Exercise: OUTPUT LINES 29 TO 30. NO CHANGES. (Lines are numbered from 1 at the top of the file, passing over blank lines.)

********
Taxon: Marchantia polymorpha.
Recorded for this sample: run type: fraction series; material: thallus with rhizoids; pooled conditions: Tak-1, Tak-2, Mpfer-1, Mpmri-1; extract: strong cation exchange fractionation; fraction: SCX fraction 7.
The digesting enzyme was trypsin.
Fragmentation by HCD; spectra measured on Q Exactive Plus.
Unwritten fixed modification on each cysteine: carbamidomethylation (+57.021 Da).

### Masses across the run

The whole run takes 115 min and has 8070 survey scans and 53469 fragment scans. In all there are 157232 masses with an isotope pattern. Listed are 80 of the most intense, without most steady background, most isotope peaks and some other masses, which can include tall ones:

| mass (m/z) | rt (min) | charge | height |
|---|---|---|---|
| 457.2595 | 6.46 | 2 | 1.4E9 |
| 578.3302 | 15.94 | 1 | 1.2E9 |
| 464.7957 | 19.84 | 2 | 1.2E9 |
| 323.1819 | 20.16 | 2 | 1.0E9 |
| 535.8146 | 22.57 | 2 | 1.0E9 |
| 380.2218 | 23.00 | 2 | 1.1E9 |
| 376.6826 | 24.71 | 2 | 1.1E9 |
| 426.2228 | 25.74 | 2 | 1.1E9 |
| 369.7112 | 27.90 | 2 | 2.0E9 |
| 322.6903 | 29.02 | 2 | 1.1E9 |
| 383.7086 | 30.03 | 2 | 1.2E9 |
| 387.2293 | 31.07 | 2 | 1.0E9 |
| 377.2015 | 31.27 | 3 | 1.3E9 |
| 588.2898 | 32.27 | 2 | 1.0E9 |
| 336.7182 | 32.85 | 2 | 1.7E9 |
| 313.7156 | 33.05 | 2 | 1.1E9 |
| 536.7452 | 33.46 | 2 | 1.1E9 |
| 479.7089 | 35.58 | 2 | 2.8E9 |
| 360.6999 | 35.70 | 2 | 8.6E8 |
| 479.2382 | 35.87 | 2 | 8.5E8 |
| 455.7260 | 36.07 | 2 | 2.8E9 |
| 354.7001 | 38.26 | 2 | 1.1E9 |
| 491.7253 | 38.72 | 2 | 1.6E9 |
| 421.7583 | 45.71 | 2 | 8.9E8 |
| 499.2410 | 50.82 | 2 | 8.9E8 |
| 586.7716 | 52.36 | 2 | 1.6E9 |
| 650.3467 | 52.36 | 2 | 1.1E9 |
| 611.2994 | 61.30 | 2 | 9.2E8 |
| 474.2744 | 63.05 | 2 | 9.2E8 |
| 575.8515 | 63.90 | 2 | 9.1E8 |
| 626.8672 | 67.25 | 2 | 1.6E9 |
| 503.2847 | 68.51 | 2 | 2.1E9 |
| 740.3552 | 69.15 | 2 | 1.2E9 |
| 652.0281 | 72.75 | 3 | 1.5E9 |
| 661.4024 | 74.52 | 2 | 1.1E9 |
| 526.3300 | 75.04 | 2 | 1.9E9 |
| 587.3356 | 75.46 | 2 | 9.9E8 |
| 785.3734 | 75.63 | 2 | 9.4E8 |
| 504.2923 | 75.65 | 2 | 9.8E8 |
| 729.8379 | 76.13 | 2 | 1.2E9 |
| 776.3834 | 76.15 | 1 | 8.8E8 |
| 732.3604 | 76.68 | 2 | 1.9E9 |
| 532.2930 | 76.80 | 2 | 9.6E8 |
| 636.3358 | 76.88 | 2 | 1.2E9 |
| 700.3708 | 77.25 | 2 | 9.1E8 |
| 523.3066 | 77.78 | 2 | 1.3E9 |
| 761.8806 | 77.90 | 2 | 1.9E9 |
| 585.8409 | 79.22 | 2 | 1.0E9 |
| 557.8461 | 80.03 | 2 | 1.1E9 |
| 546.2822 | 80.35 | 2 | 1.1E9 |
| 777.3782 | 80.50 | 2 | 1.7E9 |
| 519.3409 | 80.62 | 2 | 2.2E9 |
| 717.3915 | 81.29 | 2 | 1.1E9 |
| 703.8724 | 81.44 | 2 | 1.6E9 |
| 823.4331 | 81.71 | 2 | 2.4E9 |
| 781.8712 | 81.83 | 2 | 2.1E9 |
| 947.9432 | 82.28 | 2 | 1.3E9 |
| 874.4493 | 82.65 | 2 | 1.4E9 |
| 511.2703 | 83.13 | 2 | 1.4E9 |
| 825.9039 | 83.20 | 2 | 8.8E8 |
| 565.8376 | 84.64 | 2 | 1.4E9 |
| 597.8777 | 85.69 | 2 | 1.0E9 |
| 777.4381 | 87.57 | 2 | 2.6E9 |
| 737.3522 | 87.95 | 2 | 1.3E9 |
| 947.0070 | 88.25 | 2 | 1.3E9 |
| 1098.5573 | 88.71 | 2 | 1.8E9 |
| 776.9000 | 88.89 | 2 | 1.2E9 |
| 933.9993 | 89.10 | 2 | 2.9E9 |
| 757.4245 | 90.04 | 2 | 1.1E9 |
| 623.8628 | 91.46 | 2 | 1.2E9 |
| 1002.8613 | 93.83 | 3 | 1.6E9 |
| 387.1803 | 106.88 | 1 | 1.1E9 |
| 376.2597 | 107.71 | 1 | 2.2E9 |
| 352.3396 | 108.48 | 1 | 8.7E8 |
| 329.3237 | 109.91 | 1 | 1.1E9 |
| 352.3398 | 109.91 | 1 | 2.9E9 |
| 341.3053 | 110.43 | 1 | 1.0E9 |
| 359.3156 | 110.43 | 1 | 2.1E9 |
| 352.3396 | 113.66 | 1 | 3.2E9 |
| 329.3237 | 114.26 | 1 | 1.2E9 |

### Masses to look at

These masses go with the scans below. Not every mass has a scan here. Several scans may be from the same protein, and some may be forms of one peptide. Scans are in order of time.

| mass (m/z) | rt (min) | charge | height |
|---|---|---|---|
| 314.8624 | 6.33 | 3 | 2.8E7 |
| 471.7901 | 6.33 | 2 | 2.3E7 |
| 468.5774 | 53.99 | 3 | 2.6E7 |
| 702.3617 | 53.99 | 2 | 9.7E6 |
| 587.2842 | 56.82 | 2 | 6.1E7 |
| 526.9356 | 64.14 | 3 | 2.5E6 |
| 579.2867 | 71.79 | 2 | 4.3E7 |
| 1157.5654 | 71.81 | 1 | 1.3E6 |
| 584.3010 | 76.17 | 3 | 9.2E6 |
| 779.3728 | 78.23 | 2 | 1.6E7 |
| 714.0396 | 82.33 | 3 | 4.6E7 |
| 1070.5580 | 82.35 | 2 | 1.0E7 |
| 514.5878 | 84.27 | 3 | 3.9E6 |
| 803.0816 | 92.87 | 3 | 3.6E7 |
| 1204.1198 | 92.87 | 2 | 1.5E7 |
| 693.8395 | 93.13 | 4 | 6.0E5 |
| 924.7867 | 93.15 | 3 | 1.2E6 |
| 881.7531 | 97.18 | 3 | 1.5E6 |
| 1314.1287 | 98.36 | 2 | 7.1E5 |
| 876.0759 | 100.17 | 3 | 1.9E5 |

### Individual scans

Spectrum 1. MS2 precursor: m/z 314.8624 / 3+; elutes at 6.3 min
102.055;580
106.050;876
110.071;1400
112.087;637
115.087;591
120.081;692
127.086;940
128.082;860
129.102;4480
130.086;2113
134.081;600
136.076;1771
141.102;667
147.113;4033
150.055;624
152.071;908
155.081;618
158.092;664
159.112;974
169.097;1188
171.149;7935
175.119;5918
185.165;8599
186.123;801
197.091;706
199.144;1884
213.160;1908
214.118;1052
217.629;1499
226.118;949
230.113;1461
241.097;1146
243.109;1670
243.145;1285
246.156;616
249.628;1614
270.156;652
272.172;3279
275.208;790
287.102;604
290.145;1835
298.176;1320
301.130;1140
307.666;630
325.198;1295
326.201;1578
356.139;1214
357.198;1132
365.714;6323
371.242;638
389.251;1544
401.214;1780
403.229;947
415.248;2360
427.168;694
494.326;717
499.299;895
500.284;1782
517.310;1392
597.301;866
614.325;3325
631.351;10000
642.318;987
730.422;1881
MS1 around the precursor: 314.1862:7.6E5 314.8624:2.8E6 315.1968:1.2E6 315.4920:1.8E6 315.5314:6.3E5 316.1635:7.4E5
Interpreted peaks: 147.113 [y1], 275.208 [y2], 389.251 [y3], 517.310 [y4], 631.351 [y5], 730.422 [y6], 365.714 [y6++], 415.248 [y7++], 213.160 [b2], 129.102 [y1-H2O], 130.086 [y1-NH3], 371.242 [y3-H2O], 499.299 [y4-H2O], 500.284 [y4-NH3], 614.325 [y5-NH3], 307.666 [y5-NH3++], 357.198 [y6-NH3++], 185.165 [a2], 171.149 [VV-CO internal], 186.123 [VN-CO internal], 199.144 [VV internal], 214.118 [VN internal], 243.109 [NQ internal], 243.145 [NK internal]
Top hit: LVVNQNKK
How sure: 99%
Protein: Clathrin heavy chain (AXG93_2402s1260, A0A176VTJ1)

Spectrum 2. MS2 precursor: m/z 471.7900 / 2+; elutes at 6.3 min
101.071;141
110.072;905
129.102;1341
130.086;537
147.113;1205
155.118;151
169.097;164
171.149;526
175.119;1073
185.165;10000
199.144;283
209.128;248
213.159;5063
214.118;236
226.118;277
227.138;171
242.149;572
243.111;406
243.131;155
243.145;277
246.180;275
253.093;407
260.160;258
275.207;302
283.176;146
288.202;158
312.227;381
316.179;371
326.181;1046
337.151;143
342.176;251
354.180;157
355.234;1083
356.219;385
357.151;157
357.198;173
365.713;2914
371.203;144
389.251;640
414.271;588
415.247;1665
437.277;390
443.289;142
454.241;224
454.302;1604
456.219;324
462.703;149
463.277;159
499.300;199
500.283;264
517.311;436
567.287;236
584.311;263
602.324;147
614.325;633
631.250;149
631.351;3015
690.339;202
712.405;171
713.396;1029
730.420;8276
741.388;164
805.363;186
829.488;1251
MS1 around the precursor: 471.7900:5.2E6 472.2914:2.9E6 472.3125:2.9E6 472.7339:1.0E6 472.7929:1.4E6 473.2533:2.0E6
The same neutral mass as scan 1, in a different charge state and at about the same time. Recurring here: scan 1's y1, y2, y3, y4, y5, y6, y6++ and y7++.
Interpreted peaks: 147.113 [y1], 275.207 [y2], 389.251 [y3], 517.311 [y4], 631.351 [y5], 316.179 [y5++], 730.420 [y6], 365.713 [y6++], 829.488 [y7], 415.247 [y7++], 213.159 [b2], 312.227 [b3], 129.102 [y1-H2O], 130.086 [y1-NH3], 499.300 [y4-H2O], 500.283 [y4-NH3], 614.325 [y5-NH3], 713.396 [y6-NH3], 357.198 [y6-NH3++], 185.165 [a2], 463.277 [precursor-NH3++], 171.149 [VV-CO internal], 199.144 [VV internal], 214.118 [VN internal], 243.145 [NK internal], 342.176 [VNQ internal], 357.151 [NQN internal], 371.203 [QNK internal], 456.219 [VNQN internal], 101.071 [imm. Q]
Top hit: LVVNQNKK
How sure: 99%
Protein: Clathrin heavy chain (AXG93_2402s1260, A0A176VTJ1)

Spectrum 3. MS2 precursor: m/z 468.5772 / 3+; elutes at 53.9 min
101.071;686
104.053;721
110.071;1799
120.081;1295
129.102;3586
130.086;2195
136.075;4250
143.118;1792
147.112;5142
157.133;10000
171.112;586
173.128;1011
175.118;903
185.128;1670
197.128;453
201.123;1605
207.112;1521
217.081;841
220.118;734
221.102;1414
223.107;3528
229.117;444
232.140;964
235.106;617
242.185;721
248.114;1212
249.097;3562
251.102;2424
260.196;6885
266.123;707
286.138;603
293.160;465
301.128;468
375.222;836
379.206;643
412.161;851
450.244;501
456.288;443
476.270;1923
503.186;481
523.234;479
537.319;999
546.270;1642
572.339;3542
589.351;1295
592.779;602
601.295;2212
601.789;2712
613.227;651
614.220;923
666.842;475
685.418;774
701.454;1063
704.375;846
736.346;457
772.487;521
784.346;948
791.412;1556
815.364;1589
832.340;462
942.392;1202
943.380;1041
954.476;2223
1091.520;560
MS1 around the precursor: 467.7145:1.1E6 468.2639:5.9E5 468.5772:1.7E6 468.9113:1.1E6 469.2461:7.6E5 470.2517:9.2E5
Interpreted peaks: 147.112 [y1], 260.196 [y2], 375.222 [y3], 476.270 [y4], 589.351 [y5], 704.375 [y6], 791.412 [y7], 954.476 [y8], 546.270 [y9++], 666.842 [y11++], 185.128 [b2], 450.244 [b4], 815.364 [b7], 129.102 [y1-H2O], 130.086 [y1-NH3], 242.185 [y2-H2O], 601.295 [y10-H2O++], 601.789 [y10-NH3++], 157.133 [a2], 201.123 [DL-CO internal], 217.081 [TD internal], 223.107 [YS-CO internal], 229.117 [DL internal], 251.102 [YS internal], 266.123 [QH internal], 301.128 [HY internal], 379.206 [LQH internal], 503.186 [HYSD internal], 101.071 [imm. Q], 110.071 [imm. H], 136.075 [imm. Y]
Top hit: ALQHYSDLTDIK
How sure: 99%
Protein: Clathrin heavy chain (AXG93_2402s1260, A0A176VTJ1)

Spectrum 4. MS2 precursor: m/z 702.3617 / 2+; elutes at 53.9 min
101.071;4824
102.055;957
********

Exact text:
| 479.2382 | 35.87 | 2 | 8.5E8 |
| 455.7260 | 36.07 | 2 | 2.8E9 |